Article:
For nearly eight weeks, a sliver of South Beach belonged to the people.
There were no cars allowed on a 10-block stretch of Ocean Drive, the popular seaside promenade, giving bicyclists, skateboarders, joggers and walkers a space to exercise away from cramped sidewalks and congested roads.
It was the beginning of something good, open-street advocates said. And now it’s gone.
On Saturday evening, the city will likely reopen the northbound traffic lane to cars. Workers spent the day placing orange and white traffic barriers to mark off the new lane. The southbound traffic and parking lanes will be reserved for pedestrians and open-air restaurant seating. Bicyclists will not be allowed in the new pedestrian zone and must either ride in the traffic lane or use the Lummus Park boardwalk.
Mayor Dan Gelber said the street’s new configuration will not be permanent, calling it a “two-week pilot” program. Ideally, he said, the city should be able to fully pedestrianize the street during certain periods, and open it to cars the rest of the time. On May 9, the city closed off Ocean Drive from Fifth to 15th streets for recreational and restaurant uses.
“The street has such different demands at different times,” Gelber said. “During the week, it’s not always busy and maybe you don’t need it to be fully pedestrian.”
But activists pushed back Saturday, arguing that the city’s vision for Ocean Drive should not include vehicular traffic.
“The street was a resounding success,” said Azhar Chougle, executive director of the Transit Alliance. “It was extremely loved. Right now we are regressing to an unsafe environment.”
Chougle said drivers cruise on Ocean Drive to show off their cars, not to spend money at the businesses that line the street. They take up space and serve no function, he said.
“I think it would be an absolute mistake for it to not go back to the way it was,” he said.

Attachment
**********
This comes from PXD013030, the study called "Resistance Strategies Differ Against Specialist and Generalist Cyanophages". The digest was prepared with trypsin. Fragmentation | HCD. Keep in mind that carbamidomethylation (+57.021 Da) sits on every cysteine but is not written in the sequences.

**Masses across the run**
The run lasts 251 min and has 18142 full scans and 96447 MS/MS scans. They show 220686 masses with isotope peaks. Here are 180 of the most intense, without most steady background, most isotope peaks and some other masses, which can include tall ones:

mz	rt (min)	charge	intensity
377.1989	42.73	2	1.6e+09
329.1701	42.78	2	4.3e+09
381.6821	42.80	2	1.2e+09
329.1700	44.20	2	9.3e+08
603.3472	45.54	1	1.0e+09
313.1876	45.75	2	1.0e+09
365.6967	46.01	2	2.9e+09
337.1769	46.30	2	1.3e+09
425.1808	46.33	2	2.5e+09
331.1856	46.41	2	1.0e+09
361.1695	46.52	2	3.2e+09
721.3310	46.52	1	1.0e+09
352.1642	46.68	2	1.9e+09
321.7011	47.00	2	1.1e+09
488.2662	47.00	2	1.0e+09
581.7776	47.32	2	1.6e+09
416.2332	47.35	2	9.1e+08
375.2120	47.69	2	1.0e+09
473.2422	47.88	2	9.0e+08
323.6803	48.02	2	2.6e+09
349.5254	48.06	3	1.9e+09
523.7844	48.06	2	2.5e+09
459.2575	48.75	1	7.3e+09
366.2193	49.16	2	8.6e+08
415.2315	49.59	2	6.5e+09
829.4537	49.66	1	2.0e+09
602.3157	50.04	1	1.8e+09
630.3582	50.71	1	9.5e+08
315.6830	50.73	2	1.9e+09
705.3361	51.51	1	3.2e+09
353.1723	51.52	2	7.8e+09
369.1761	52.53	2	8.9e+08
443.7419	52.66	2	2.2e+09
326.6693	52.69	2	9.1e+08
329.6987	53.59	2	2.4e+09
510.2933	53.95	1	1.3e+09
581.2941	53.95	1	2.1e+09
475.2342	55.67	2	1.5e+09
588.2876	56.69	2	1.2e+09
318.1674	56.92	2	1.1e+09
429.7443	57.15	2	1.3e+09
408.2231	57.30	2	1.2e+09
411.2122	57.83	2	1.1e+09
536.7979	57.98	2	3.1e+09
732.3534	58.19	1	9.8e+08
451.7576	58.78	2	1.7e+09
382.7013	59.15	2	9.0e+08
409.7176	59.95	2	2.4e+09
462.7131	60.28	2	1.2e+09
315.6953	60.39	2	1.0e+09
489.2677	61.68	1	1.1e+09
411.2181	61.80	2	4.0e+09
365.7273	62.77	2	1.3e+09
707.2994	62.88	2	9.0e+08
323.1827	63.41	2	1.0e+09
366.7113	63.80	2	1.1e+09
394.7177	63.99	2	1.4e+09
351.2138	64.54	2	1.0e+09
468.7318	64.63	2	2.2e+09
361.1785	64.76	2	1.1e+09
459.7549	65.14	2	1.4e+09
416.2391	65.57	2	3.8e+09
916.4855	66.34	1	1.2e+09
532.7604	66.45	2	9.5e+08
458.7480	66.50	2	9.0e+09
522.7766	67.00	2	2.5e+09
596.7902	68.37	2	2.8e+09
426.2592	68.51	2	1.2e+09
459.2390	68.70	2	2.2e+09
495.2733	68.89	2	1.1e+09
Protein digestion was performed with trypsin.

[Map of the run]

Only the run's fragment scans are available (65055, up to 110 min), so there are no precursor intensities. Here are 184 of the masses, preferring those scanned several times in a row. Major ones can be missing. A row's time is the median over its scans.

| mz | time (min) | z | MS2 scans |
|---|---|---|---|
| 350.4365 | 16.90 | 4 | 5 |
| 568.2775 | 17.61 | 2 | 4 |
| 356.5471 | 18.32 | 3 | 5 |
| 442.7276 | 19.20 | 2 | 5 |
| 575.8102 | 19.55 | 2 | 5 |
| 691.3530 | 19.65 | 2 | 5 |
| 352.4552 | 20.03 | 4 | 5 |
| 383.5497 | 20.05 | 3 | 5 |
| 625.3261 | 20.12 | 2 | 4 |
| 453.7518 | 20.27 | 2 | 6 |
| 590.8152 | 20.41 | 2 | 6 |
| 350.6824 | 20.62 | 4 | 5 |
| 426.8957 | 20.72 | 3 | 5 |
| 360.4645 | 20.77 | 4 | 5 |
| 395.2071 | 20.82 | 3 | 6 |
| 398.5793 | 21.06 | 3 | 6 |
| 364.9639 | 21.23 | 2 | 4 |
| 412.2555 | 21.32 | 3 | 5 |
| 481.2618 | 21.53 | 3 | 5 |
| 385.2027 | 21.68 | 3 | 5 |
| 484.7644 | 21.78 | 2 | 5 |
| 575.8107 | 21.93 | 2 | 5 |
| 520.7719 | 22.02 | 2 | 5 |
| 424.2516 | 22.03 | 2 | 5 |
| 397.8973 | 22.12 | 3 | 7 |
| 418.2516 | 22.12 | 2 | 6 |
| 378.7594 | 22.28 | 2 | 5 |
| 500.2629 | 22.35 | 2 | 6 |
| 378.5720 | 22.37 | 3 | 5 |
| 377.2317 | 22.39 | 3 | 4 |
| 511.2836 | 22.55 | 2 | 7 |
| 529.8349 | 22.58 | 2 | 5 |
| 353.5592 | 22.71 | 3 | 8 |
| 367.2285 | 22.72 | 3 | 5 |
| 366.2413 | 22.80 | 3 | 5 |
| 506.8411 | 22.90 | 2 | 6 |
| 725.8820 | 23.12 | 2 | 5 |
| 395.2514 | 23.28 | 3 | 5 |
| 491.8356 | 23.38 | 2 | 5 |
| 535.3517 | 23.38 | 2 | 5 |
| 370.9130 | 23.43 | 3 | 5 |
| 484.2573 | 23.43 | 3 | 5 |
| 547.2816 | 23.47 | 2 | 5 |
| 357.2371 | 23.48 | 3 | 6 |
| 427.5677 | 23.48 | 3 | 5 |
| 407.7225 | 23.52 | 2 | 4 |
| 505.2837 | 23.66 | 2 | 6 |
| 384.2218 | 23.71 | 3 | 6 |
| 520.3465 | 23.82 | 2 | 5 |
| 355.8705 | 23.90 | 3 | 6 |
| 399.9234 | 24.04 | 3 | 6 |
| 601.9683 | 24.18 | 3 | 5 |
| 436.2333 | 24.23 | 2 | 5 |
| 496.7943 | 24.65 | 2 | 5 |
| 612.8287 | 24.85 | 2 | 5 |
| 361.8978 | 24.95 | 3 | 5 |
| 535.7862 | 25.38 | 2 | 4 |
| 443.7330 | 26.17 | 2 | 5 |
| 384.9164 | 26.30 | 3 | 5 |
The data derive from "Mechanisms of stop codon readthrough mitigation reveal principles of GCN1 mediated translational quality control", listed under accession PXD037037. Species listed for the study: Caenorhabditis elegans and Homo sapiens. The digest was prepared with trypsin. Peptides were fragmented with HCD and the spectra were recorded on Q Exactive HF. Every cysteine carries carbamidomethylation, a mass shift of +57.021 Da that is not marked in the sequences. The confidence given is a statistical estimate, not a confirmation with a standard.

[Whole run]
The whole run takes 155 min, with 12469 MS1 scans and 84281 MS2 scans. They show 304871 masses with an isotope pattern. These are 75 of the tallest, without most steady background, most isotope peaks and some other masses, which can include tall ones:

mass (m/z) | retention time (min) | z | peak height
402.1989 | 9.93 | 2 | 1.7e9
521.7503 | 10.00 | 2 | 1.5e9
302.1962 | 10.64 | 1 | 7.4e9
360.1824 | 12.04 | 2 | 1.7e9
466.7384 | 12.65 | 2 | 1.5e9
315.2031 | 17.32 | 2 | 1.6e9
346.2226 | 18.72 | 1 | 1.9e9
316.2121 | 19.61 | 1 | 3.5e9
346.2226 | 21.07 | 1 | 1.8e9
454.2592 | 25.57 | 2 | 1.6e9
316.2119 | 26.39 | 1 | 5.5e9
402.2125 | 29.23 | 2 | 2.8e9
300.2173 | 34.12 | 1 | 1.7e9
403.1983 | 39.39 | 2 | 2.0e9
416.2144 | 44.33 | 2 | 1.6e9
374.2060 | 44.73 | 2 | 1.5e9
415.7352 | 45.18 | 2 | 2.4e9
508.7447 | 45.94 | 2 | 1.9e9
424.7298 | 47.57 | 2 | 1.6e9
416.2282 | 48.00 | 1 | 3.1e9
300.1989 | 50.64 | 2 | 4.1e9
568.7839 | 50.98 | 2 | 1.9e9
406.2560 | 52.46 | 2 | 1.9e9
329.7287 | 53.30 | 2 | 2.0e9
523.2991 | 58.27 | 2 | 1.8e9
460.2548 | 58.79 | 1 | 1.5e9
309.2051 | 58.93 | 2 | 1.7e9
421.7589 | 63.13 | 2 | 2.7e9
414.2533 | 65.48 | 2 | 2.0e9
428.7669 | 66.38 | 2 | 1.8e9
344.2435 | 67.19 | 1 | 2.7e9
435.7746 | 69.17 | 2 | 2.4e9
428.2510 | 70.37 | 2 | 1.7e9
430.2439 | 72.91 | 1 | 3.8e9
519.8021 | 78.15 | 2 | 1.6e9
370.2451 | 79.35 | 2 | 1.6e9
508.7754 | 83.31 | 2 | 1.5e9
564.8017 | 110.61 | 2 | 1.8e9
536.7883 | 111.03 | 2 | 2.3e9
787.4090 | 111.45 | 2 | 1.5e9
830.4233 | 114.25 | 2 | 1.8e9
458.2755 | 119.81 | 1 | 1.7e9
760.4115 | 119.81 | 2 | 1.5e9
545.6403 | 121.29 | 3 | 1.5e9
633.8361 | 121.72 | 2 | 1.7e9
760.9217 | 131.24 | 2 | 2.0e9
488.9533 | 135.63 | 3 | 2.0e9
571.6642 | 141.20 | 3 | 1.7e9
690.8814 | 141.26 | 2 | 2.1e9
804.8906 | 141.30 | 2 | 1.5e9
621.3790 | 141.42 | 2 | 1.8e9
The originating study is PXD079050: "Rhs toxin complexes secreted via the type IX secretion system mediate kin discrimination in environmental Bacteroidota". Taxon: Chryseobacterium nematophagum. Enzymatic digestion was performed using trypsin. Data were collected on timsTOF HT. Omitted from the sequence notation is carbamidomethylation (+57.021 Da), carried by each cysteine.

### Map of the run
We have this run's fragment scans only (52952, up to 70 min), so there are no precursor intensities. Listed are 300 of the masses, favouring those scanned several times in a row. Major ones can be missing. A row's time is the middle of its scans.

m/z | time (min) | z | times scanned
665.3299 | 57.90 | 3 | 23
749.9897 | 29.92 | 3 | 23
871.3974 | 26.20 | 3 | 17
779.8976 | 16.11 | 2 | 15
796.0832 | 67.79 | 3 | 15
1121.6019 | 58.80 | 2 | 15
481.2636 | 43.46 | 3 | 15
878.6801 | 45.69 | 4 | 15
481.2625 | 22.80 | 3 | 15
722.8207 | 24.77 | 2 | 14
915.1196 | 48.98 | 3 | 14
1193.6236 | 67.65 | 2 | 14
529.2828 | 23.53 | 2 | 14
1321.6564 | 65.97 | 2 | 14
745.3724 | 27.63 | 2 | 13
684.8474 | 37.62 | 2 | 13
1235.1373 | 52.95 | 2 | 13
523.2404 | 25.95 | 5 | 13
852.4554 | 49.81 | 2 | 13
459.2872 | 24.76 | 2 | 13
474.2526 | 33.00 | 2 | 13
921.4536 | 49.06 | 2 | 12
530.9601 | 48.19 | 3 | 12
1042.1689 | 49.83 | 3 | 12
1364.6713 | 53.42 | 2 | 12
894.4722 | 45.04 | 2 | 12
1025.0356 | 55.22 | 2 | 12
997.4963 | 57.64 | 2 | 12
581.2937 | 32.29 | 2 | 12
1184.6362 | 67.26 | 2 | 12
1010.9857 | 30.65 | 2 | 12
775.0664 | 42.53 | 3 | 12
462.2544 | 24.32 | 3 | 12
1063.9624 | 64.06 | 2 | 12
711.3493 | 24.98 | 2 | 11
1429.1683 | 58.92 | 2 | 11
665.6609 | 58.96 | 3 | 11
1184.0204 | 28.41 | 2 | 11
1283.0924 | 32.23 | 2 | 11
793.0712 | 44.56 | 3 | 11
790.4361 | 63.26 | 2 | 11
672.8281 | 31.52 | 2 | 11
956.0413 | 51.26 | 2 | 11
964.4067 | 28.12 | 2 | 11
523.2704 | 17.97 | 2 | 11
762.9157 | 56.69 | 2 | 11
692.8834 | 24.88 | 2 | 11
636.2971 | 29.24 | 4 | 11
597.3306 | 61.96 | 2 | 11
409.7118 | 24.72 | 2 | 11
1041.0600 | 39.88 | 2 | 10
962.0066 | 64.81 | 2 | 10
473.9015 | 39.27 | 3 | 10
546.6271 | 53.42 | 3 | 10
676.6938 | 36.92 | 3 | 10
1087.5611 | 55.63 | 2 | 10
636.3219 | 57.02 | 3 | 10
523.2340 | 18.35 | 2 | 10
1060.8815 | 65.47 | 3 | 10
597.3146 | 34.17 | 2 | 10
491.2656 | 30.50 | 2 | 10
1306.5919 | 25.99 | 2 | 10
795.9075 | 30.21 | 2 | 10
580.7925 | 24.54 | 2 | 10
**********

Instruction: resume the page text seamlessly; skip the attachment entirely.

In May, the city received county approval to close nine streets across Miami Beach, to help restaurants expand outdoor dining and give residents pedestrian-friendly areas to stroll, skate or exercise along. The city has yet to close any streets other than Ocean Drive.
Matthew Gultanoff, a bicyclist of 20 years and founder of Better Streets Miami Beach, said of all the plans the city announced, the only one that came to fruition was on Ocean Drive. He encouraged city officials to ease congestion in residential areas by discouraging through-traffic and reducing speed limits on streets like Meridian Avenue.
“The whole purpose behind this was to make more space for people to distance themselves,” he said. “The coronavirus is back stronger than ever ... and the city has rolled back the one plan that they implemented.”
Activists aren’t the only ones perplexed by the city’s decision to reopen Ocean Drive. Commissioners Ricky Arriola and Mark Samuelian, who supported the closure of the street, said on Friday they were not consulted about the plan.
“It would be nice to be consulted by our City Manager,” Arriola said in a statement. “Clearly he consulted with the Mayor, but that’s par for the course during the last four months. He thinks he only answers to one person.”
“I am very skeptical of this approach — especially now that we have a 10 p.m. curfew,” Samuelian wrote on his Facebook page. “Every Commissioner should have been consulted before this decision was made, and I will be placing this on the next Commission agenda.”